A dark-haired teenager is crawling, on her knees, her side turned towards the beholder. Her head is turned, as she looks over her shoulder into the camera lens with a hesitant gaze. The ground around her is covered by a self-grown mix of grasses and weeds, and behind her, a wire fence separates the foreground from a dense shrub. The young woman seems frozen in mid-movement. Is she fleeing or coming towards us?  

Cinematographic energy

Even though photography freezes a moment in time, Bustamante’s works are never static. On the contrary, the artist always seems to give his audience a hint of something that is happening. They are simultaneously reminiscent of snapshots of real people and places and – especially by virtue of their scale – of carefully choreographed tableaux, where it is up to us to imagine the time, place and context. That is also the case with Amazone T.C.B 1.02. It feels as if something happened – or is about to happen – just before or just after the moment captured in the picture. In other words, Bustamante causes the beholder to pause by hinting at a story without making it explicit. This approach brings a certain cinematographic energy to his work.

Ambiguous transitional spaces

The hesitation that characterizes the temporal aspect of the picture is reflected in Bustamante’s choice of motifs. They often consist of scenes where wild, natural elements are juxtaposed with signs of civilization and human figures. The young woman’s surroundings in Amazone T.C.B 1.02 look like the unused strips of land bordering roads and highways, which show the impact of urbanization while at the same time seeming abandoned, on their way to being reclaimed by nature. Similarly, the young woman embodies a sense of indeterminacy through her hesitant body language, androgynous appearance, indeterminate age and retro-style clothing. She seems to hover in between childhood and adulthood, between past and present. The artist describes this effect as an ‘entre-deux’ – a gap or transitional space ‘in between’ two points.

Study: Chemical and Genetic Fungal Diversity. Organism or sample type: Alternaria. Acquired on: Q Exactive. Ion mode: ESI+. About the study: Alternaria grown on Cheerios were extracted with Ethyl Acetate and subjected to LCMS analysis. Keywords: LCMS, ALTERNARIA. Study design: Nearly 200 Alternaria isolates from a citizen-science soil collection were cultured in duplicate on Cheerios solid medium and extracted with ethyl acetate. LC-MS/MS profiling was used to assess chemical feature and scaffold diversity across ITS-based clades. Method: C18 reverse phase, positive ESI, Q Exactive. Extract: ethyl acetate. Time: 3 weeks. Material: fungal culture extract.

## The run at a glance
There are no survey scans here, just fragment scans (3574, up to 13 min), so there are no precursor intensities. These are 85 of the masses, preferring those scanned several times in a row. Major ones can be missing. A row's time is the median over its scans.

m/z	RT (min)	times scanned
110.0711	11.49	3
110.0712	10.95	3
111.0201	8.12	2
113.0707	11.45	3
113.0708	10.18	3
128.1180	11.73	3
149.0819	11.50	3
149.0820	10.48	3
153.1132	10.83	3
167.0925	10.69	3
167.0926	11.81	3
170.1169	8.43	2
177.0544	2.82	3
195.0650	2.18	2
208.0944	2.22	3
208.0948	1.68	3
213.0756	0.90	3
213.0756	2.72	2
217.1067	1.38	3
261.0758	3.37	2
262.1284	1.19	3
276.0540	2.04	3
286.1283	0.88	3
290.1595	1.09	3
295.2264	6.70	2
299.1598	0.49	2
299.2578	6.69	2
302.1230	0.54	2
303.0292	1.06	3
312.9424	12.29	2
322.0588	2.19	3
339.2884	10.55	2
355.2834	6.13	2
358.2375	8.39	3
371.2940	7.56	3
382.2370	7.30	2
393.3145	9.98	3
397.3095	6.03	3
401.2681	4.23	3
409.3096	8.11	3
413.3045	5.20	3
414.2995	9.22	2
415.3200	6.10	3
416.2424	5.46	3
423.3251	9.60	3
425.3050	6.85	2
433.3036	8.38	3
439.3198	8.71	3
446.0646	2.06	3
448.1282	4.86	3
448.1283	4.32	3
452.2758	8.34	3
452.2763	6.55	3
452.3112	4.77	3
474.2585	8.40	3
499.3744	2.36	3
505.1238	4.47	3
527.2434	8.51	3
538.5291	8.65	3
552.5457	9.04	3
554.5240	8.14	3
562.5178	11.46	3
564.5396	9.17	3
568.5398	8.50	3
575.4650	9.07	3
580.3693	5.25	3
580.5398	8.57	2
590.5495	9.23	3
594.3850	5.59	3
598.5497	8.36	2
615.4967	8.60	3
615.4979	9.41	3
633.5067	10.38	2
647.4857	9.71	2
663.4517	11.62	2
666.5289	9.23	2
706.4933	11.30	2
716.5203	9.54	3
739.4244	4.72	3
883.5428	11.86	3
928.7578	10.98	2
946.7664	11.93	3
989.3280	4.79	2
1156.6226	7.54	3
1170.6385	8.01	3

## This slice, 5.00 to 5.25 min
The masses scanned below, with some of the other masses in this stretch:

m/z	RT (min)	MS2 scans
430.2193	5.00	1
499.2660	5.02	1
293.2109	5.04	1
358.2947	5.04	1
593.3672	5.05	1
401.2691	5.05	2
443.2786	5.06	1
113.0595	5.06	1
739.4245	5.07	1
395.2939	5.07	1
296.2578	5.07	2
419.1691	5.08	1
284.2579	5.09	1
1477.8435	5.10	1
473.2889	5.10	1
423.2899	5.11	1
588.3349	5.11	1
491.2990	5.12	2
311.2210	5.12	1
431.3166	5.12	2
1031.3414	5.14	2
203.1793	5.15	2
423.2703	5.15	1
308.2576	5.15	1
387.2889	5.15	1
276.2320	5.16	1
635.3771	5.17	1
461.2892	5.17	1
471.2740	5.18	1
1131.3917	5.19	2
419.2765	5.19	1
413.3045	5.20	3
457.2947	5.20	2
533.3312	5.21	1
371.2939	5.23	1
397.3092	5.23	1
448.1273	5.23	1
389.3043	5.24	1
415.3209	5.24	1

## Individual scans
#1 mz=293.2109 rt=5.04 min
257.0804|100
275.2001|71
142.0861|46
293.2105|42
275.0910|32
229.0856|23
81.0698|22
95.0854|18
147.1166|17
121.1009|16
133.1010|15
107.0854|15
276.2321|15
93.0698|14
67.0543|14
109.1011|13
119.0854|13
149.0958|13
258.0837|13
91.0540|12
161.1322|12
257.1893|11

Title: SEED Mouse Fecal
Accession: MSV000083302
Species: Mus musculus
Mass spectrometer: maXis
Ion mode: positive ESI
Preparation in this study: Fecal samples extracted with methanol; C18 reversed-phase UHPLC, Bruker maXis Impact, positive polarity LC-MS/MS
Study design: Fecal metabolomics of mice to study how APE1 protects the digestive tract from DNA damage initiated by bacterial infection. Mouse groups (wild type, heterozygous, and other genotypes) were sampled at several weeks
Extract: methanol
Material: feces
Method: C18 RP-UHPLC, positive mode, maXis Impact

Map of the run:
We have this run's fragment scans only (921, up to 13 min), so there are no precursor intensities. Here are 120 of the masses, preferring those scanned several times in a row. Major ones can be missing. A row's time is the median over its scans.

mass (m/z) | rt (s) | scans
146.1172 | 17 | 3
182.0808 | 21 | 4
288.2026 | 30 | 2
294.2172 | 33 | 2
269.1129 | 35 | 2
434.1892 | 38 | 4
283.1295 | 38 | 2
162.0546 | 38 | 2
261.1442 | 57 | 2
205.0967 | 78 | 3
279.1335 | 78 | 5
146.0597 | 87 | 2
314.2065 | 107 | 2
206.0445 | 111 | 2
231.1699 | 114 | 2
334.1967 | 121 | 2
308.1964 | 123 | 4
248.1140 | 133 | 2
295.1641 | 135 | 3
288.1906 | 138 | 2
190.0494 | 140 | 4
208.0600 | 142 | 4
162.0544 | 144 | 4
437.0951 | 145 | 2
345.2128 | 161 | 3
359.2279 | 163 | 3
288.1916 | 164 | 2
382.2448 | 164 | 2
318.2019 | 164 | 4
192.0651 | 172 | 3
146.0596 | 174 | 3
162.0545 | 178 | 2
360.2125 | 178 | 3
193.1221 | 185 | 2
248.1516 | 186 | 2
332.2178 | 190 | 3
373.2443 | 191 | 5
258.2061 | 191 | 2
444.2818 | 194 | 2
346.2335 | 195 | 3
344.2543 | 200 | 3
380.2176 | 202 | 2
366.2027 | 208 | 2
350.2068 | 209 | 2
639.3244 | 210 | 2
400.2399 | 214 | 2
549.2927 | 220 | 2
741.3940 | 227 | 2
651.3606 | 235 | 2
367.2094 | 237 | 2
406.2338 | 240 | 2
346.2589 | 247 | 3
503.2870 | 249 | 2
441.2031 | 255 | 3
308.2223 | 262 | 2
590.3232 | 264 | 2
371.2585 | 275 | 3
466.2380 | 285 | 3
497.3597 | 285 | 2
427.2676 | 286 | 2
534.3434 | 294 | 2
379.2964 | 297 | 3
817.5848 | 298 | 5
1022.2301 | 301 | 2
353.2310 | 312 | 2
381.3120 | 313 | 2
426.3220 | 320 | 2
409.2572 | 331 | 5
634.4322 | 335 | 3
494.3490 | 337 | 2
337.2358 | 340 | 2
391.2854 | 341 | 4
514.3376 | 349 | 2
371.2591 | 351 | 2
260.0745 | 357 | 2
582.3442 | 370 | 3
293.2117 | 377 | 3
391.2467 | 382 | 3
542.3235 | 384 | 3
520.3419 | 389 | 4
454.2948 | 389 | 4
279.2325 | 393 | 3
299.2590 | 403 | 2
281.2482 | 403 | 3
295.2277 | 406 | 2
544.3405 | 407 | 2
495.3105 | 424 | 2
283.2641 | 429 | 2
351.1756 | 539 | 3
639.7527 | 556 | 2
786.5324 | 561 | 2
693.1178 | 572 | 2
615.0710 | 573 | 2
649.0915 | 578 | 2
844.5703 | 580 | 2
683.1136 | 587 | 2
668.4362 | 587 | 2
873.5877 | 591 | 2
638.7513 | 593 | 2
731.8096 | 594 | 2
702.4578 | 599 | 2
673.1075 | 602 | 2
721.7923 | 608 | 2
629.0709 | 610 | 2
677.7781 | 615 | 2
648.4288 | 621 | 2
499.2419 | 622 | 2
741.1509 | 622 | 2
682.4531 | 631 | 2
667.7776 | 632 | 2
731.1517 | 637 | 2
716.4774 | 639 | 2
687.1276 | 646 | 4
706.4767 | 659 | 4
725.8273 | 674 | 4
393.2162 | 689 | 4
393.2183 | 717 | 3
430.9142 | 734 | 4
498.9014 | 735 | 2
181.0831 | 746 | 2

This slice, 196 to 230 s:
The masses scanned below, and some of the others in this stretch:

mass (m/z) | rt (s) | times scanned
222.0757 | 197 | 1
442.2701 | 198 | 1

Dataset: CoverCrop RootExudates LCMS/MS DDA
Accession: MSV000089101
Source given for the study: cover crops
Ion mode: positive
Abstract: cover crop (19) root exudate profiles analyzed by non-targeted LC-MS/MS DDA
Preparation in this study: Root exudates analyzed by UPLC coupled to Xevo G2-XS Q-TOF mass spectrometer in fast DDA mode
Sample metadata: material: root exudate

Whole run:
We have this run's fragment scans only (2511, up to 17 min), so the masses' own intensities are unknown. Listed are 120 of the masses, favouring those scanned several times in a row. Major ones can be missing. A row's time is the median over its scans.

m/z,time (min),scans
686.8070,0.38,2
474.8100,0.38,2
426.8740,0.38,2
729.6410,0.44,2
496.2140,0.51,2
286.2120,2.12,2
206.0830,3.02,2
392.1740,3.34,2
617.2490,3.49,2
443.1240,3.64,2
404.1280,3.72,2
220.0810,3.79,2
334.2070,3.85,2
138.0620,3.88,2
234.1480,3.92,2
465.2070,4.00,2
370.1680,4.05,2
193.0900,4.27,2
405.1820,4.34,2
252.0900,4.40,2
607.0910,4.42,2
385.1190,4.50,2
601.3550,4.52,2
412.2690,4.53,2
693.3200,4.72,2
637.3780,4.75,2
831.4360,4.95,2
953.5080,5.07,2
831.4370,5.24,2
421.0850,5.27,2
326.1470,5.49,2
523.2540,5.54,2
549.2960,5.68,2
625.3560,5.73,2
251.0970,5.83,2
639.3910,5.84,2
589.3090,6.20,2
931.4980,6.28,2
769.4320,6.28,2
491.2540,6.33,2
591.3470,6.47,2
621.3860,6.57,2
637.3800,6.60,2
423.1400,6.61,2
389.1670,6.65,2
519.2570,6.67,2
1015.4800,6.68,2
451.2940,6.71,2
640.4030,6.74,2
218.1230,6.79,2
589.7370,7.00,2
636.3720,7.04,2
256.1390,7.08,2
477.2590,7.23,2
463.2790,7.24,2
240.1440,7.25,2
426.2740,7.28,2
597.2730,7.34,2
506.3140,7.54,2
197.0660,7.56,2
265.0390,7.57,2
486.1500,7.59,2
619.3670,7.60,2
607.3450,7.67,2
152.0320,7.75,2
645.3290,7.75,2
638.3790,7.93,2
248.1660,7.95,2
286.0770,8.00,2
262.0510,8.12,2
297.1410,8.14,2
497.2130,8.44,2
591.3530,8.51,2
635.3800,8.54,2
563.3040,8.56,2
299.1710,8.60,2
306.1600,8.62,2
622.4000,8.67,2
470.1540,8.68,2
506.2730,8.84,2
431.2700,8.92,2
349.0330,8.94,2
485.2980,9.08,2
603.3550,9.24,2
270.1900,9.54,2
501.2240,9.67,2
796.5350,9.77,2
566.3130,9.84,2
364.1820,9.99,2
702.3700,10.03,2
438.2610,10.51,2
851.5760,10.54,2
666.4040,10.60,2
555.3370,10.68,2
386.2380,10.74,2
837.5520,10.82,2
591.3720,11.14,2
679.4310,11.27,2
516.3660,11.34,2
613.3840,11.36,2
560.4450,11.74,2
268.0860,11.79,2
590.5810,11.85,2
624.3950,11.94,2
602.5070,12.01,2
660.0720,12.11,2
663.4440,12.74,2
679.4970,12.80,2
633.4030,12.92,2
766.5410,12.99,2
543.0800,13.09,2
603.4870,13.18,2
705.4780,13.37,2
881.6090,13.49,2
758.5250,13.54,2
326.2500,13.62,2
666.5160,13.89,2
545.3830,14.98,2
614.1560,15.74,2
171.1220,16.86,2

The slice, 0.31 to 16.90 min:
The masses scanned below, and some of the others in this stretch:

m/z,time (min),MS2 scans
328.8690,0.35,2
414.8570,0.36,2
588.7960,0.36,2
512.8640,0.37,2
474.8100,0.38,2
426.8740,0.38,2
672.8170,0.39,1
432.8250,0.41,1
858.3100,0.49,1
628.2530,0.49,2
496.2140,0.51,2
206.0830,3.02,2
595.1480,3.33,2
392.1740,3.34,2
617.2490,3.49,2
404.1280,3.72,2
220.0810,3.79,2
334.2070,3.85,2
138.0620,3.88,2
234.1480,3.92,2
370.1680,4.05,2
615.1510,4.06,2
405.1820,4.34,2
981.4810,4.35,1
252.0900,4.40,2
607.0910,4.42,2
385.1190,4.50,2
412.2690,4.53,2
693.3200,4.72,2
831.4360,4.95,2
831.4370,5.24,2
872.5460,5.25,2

Contemporary photography

Now part of Louisiana’s collection, Bustamante’s piece joins the company of other international art photographers, including Rineke Dijkstra, Jeff Wall and Cindy Sherman. As a whole, the collection demonstrates recent decades’ multimedial developments in a field where large formats and formal effects from painting are often mixed with the realistic aesthetic that we know from documentary photography. 

About the artist

Jean-Marc Bustamante (b. 1952) studied photography and economics and works within a broad range of media. He represented France at the Venice Biennale in 2003 and took part in Documenta 8, 9 and 10. His works are included in the collections of the Musée National d’Art Moderne in Paris, Museo Reina Sofia in Madrid and the Metropolitan Museum of Art in New York. Since 2015, Jean-Marc Bustamante has been the director of the art academy École des Beaux-Arts in Paris.